Magazine article The Advocate (The national gay & lesbian newsmagazine)

First Person: Scott Peacock: Food and Friendship

Magazine article The Advocate (The national gay & lesbian newsmagazine)

First Person: Scott Peacock: Food and Friendship

Article excerpt

My best friend and mentor, famed chef and cookbook author Edna Lewis, passed away February 13 at the ripe old age of 89. Long before we wrote a cookbook together, The Gift of Southern Cooking (Knopf, 2003), we were dubbed "the odd couple of Southern cooking." Indeed, we were pretty different on the surface--a young gay white man and an elderly African-American woman--but we were on the same wavelength creatively and philosophically. Most of all, we shared a love for traditional Southern cooking.

Miss Lewis and I met at a Southern food festival in 1989 when I was 26 and she was 73. I thought she was elegant, exotic, and self-assured. I'm not quite sure what she thought of me. Our relationship evolved slowly over the next several years: Random phone conversations and occasional visits gave way to three-day cooking marathons and cross-country trips.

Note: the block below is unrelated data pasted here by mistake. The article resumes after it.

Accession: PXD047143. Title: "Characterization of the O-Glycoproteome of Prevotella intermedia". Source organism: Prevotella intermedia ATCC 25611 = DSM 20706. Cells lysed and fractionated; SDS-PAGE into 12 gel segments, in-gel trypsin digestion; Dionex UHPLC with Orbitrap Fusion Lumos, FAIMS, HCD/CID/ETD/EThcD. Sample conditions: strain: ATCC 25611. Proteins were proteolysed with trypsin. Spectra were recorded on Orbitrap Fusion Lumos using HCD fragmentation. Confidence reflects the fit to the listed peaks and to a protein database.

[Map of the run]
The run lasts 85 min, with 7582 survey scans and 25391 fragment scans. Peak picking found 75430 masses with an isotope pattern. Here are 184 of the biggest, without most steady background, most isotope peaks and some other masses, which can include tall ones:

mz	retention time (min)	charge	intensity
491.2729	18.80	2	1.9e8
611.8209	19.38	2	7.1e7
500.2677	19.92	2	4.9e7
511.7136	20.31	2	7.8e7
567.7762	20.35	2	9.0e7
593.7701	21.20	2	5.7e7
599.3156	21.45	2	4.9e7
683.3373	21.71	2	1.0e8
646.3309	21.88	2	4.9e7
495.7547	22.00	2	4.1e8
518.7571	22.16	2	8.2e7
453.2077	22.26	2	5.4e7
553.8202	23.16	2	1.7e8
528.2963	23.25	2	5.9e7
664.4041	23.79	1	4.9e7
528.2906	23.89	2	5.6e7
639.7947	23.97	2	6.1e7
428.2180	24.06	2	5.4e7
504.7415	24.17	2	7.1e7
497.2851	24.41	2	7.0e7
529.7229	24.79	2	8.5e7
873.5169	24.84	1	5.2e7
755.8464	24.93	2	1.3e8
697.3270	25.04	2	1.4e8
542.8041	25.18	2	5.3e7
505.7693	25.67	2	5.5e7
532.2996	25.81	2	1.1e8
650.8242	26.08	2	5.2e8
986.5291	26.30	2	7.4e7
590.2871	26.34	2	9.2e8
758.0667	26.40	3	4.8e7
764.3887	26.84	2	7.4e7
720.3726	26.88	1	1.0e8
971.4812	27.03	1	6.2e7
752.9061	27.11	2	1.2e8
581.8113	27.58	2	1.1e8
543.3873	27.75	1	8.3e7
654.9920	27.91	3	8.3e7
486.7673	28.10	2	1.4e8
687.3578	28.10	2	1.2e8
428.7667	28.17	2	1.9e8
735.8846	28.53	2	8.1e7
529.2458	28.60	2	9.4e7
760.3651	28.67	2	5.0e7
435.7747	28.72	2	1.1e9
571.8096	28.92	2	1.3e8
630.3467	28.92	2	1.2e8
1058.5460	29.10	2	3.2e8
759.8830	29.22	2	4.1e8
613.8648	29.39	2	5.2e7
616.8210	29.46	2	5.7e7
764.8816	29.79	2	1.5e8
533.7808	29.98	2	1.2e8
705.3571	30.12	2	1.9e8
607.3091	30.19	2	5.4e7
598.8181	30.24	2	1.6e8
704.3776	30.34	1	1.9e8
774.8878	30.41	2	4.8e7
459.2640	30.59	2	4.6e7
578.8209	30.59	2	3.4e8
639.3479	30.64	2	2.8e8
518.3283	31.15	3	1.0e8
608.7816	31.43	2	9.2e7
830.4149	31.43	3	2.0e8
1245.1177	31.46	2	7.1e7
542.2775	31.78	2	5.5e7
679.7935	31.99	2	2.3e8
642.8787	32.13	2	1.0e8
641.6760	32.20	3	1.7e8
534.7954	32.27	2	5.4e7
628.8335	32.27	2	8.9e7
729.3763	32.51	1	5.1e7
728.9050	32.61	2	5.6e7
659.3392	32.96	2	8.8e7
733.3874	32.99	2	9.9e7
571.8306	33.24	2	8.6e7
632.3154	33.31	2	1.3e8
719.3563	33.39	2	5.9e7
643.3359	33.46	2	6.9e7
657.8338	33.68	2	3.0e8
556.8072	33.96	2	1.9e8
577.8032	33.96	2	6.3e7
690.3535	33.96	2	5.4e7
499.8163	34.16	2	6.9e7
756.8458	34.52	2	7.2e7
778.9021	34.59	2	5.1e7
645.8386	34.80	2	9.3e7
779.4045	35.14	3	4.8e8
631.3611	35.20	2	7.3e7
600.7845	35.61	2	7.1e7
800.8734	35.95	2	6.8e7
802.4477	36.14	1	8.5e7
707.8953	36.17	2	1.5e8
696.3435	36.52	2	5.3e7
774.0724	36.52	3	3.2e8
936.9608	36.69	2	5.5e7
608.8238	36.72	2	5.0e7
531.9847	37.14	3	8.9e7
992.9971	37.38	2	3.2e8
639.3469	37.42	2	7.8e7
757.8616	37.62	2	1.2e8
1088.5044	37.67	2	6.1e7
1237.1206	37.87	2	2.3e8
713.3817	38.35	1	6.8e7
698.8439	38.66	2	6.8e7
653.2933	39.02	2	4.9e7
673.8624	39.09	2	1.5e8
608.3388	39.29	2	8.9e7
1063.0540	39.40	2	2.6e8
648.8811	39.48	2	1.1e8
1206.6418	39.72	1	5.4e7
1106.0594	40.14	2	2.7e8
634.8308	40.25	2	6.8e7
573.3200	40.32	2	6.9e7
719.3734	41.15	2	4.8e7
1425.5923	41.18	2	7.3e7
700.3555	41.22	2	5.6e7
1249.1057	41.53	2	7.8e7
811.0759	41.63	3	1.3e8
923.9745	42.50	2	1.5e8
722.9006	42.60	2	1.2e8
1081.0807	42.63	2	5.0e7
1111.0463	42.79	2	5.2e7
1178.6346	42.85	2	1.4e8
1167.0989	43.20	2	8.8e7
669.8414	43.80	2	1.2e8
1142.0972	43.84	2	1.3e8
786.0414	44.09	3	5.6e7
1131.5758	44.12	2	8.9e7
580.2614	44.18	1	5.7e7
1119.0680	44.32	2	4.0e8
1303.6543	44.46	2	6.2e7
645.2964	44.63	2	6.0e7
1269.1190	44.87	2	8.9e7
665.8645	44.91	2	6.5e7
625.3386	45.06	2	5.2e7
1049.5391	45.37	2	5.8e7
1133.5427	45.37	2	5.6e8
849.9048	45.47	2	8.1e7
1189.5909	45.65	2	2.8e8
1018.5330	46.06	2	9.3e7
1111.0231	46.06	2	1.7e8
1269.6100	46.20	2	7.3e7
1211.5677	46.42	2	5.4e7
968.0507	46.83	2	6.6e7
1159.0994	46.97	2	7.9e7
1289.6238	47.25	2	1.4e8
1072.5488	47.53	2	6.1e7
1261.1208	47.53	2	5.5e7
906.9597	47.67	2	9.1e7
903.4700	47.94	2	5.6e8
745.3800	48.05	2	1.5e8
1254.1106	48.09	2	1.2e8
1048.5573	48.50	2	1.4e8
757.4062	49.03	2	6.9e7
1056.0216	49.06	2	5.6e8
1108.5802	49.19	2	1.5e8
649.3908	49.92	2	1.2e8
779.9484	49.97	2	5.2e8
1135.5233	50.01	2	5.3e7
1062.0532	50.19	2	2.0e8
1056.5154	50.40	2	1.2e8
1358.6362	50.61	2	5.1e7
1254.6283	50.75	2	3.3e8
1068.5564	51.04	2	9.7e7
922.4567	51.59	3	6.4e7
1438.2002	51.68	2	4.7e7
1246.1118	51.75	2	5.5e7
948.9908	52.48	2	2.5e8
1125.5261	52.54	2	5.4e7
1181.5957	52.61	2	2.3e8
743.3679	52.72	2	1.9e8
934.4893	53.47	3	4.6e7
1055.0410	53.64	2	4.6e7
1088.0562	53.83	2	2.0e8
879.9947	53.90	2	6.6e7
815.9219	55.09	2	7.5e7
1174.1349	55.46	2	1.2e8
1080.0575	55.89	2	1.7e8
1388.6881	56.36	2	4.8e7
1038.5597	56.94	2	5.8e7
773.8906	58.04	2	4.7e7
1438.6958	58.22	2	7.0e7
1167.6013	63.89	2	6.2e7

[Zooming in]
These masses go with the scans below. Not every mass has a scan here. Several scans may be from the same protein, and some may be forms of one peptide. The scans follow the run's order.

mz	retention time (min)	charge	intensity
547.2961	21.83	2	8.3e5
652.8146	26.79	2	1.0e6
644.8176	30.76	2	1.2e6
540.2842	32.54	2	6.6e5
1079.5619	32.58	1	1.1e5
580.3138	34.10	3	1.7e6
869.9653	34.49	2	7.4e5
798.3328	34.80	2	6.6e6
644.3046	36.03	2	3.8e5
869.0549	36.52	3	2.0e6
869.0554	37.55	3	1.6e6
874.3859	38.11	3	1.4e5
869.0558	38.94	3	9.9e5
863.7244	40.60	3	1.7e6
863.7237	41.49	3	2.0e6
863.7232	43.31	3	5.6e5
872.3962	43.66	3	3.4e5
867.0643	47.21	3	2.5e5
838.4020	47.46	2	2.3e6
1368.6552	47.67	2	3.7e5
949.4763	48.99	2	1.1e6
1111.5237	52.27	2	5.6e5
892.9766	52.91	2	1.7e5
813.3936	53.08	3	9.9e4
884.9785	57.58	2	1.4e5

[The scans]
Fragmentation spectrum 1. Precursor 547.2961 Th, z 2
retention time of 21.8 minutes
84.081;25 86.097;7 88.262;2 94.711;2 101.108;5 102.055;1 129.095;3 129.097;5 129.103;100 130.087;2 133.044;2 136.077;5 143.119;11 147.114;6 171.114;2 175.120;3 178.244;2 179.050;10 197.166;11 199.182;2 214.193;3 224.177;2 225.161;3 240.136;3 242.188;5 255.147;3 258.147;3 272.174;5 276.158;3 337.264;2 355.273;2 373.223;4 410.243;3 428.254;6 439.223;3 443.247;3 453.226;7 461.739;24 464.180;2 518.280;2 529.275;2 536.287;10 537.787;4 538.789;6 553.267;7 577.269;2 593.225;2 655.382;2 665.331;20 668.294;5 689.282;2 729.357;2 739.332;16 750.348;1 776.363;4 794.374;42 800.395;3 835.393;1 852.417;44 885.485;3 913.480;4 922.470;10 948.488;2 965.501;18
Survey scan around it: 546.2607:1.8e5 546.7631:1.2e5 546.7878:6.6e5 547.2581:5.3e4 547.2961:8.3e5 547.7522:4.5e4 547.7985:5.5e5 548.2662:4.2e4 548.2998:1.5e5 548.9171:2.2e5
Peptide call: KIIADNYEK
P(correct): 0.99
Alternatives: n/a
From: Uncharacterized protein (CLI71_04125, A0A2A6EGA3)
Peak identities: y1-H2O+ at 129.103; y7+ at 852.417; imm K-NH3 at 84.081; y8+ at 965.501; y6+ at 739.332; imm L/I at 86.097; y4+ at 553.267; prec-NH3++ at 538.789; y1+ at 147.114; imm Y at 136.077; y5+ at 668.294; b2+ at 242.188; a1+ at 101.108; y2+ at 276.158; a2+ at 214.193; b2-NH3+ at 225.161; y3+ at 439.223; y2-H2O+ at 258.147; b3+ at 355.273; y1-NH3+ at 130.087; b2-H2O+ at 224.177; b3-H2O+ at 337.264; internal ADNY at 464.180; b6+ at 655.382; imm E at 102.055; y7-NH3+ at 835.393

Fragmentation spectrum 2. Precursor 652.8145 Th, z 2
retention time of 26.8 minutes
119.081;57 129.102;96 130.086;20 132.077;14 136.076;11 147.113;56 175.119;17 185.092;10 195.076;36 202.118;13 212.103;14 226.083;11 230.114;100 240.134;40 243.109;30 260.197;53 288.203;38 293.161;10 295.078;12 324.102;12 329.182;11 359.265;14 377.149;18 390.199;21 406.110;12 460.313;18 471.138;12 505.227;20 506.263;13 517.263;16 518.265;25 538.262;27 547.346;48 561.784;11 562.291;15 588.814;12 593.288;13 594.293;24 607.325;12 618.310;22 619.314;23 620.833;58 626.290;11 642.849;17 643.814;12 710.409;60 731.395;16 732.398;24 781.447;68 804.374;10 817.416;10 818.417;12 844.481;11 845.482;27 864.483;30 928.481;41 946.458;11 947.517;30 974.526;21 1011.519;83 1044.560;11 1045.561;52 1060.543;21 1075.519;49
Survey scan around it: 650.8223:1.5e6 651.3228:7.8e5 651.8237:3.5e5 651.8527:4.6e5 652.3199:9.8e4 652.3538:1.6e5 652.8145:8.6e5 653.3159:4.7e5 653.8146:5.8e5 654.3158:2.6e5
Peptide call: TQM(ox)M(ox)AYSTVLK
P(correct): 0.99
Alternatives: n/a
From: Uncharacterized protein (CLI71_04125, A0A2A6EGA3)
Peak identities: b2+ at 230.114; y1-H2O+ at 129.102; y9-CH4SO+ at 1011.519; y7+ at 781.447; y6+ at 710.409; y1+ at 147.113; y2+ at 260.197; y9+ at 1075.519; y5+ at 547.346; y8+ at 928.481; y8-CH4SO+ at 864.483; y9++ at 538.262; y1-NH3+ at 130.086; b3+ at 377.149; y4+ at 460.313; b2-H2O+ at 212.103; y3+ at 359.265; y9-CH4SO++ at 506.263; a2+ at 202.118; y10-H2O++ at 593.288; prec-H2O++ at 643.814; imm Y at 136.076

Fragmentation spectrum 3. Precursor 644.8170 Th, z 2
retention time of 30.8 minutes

Though her food was praised for decades, Miss Lewis was not a formally trained cook. She used her intuition and her senses, listening to the bubbling of a cake, for example, to tell when it was done. She had an innate ability to coax the essence out of anything, whether it be a guinea fowl, an apple, or in my case, a human being.

When we met I was taking the first tenuous steps out of the closet and was planning to move from Georgia to Italy to reinvent myself. Miss Lewis was working in New York City, but she thought a few good cooks should stay in the South. I stayed. Our friendship bloomed in earnest after she joined me in Atlanta in 1992. …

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